Earlier this year, Japanese discount chain store Don Don Donki opened its first outlet in Malaysia at Lot 10, Bukit Bintang, Kuala Lumpur. It was very well received, with people queueing up for hours just to get into the shop on the first day. I visited the store a month after its opening (read about it here), and it was a great shopping experience, with lots of interesting things to see and buy.
Fast forward to December 2021, and Don Don Donki has opened its second store at Tropicana Gardens Mall, Petaling Jaya. Covering over 42,000 square feet and spanning two floors, this is also the largest Donki in the country. Plans are in the works for a dozen other Donkis, but in the meantime, let’s see what this outlet has in store!
I came during a weekday, so there was no queue, and I was able to shop in peace without having to squeeze my way through crowded aisles.
The entrance to the shop is located on the first floor. You go up the escalator in the central area ,then make a U-turn to where Donki is. The signs are a bit confusing as they point to the far end of the ground floor, which is where the exit is.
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You’ll be greeted by CosmeDonki as soon as you enter the shop, which is a section that carries makeup, beauty, and wellness products. Not my thing, so I made a beeline for the food section next to it. This area has numerous dessert counters, with items such as souffle, pudding, jellies, mochi, sweet sando (sandwiches), basque cheesecakes served in cups, and more.
On this floor, you can choose from a wide variety of ready-to-eat meals, from sushi rolls and sashimi over rice, to fried gyoza, karaage (fried chicken), bento bowls, and more.
Aside from food, there is a section dedicated to sports and gym equipment, as well as hobbies and toys. Check out these adorable socks.
One thing I observed with this Donki outlet – they seem to be focused more on food. The Donki in KL has a wider selection of household products. But being a foodie, I’m not complaining! The aisles are also a little organised compared to Don Don Donki KL, in that they’re neatly sectioned according to category, so it makes it easier to shop. The design still has that characteristic Donki ‘feel’ though, with shelves piled high with products, loud and colourful posters and signages, and of course, their mascot Donpen.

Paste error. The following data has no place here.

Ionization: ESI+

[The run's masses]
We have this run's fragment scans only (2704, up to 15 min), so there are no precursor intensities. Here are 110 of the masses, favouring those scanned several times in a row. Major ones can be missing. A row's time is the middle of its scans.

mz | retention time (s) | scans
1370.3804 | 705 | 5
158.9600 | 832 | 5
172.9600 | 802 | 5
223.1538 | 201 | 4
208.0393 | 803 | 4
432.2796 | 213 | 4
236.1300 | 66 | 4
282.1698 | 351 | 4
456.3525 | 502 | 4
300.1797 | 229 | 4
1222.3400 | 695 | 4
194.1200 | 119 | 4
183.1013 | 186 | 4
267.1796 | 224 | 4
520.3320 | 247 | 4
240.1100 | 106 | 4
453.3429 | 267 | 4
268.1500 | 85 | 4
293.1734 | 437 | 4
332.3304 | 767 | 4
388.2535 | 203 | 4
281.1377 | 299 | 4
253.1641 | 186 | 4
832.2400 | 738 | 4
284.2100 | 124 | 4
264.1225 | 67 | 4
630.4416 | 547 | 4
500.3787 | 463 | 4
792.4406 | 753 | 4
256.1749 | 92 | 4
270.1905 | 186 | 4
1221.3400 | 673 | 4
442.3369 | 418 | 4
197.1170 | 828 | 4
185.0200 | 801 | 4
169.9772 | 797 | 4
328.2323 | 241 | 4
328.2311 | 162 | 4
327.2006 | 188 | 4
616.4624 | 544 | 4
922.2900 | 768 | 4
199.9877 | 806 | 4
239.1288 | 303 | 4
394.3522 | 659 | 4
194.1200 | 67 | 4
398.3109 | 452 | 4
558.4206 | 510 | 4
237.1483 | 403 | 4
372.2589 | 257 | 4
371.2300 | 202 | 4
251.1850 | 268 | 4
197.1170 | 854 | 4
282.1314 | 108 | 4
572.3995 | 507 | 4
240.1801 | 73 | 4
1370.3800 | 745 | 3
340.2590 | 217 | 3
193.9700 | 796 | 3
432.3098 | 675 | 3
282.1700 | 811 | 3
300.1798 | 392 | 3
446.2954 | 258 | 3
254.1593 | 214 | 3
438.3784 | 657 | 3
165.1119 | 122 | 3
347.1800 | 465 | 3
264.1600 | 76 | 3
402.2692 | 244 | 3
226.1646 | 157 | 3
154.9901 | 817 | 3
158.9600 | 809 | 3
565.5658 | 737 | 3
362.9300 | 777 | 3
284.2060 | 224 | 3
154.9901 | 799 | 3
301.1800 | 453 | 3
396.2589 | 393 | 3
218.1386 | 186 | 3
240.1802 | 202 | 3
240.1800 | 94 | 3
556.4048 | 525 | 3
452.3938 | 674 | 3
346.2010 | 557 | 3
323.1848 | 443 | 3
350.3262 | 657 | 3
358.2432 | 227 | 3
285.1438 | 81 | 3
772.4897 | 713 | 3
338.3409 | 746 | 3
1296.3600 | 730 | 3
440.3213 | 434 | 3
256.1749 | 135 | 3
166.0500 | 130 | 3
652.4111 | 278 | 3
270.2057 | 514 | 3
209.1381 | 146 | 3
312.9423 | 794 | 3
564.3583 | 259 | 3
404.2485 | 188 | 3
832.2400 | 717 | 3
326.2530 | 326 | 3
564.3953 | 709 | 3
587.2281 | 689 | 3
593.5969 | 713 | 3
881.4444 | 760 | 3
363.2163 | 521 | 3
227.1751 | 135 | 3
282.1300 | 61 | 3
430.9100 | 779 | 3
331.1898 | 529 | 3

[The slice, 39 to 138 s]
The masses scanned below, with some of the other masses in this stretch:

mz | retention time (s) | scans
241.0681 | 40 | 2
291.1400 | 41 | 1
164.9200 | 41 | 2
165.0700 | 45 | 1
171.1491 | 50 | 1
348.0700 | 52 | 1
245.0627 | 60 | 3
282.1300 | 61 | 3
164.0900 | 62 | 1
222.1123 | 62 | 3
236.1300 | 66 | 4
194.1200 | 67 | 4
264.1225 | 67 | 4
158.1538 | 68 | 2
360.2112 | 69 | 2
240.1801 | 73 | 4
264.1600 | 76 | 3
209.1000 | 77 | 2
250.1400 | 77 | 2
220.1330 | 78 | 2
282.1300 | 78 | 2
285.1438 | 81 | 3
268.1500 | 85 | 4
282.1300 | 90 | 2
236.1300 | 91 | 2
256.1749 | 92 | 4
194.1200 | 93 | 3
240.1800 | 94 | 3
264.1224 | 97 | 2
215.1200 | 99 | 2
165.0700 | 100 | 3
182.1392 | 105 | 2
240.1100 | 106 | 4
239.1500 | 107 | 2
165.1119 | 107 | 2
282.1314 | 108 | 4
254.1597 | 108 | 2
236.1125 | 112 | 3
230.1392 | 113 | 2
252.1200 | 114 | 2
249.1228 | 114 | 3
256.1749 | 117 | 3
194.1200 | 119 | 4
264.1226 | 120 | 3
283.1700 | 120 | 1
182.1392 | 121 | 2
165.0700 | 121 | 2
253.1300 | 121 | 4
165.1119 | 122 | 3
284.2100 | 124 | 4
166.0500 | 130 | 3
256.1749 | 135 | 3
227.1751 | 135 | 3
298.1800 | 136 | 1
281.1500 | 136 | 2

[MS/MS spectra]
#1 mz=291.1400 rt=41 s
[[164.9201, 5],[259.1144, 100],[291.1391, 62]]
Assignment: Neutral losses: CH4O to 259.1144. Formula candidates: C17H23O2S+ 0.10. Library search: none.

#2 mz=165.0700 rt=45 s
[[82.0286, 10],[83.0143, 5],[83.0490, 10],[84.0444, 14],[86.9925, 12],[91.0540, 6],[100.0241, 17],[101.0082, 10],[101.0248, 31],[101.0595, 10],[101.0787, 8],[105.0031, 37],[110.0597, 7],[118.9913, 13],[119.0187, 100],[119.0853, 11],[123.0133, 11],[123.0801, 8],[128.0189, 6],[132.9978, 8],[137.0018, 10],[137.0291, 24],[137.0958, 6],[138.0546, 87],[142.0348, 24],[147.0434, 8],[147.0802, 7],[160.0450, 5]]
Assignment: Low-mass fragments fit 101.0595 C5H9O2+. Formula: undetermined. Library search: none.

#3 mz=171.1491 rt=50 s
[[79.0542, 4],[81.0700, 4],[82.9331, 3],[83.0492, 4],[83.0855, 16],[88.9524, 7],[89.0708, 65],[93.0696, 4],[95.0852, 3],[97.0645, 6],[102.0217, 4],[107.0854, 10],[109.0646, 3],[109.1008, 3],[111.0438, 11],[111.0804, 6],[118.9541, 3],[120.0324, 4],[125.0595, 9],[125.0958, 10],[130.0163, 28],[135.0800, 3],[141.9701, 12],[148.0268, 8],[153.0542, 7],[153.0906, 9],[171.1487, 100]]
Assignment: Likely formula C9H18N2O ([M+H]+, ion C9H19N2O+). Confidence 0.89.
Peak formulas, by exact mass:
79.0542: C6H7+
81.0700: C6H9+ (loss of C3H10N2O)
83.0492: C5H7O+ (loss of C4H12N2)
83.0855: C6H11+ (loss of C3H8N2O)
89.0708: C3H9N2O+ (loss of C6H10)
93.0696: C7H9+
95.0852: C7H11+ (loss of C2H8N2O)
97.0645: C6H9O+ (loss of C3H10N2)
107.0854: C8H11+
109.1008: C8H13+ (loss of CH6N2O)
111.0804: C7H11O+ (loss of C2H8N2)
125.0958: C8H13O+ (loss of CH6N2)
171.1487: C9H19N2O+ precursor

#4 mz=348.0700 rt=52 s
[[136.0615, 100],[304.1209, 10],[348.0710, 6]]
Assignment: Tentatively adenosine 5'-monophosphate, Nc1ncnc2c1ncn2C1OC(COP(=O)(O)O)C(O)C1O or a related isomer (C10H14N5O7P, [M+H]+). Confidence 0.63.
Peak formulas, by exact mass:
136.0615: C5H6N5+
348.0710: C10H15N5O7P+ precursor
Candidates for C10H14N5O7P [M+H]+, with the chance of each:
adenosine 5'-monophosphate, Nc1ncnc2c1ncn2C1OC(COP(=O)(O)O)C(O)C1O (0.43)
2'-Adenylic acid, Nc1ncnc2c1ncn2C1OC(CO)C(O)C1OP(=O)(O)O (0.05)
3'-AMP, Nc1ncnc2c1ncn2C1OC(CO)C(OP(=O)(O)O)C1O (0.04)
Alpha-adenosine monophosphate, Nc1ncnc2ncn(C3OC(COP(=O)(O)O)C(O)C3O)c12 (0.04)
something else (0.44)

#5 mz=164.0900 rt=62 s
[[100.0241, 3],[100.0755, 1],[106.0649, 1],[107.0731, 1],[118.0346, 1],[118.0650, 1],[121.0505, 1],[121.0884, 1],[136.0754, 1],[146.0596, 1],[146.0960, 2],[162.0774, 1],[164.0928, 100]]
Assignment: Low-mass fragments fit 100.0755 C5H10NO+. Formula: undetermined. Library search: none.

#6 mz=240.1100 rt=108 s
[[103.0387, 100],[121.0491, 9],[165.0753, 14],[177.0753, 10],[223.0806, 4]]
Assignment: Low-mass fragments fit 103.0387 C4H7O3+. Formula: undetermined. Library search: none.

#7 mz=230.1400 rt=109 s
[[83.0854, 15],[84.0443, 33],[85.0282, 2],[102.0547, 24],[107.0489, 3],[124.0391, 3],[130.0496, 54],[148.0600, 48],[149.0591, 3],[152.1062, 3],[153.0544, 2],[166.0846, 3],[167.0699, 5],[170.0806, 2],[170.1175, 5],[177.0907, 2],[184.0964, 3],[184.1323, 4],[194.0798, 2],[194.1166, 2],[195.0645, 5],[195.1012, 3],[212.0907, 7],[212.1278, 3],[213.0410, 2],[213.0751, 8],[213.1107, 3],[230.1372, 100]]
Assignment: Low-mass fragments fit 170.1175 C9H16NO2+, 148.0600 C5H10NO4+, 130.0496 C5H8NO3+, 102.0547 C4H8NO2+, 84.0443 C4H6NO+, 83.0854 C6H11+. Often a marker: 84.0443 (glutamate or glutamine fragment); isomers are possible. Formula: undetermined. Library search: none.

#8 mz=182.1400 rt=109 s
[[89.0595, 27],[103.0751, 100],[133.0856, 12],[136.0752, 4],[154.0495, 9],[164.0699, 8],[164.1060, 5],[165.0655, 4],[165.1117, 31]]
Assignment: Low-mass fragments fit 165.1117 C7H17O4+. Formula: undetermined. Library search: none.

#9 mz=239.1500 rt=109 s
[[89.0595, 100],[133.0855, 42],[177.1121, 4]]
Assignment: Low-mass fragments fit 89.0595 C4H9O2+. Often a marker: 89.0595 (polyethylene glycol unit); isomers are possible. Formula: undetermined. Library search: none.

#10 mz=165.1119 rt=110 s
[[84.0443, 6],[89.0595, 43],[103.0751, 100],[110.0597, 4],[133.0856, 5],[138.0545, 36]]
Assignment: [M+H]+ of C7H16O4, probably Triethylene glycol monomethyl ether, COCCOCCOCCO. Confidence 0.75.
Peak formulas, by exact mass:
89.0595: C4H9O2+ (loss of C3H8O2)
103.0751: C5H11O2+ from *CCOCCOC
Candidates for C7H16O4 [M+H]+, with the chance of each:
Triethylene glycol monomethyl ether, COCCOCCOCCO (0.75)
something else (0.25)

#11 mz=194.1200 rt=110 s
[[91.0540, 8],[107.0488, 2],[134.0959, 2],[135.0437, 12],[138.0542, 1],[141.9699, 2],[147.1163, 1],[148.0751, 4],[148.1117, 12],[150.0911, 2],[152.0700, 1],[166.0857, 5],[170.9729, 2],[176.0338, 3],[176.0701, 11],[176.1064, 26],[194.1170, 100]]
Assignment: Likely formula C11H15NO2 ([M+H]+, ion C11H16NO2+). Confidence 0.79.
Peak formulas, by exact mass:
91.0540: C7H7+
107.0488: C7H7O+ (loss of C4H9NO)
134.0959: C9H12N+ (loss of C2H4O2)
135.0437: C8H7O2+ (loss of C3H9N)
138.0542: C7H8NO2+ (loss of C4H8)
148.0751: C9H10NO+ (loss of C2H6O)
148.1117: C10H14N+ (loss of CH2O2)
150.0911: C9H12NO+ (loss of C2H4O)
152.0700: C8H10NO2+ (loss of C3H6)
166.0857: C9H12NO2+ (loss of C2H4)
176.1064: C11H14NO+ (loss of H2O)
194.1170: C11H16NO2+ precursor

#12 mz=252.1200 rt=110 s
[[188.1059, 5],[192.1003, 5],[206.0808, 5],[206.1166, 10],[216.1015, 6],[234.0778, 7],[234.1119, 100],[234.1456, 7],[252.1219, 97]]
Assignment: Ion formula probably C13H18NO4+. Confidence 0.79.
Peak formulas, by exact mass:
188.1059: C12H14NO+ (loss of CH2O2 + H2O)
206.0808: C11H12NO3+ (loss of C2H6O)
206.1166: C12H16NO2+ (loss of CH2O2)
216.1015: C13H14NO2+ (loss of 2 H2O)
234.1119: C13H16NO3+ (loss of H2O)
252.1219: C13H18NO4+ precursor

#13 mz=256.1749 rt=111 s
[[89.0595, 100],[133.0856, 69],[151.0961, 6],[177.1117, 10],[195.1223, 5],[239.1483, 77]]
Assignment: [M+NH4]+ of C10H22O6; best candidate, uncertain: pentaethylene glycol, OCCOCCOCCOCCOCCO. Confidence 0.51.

After buying your snacks or ready-to-eat meals, you can pay for them directly and enjoy the food at a dining area nearby. There’s more to explore downstairs, though, so this can be like a ‘pitstop’ to your shopping.
Just before the escalator is a section selling street food. I adore this concept as they’ve designed the stalls (yatai) to look like Japanese railway stations, with the signs at each stall displaying destinations like Tokyo and Osaka. Each stall also sells a street food that is famous from that region; for example Taiyaki (fish-shaped pastries with filling) for Tokyo, Takoyaki (octopus balls) for Osaka, and Tako Senbei (octopus crackers) for Kanagawa.
On the ground floor, you’ll be directed past a section selling premium Japanese goods, such as handmade Ukiyoe soaps, frozen seafood from Hokkaido including giant hairy crabs and fat, juicy scallops, handmade crafts, teas, as well as kimonos.
Also in this area is the kitchen, where you’ll be able to see through a glass window the staff prepare sushi and sashimi, to be sold at the store.
You then exit from this small section and reenter through another entrance, which is where they have the fresh produce, such as vegetables, fruits, meat and seafood. Most of these are imported from Japan. Everything looks fresh and is beautifully displayed – but expect to pay higher-than-average prices, of course.
Of course, not to be missed is the fresh seafood section. Thick cuts of tuna, uni (sea urchin), salmon, tako (octopus) – you name it, they got it.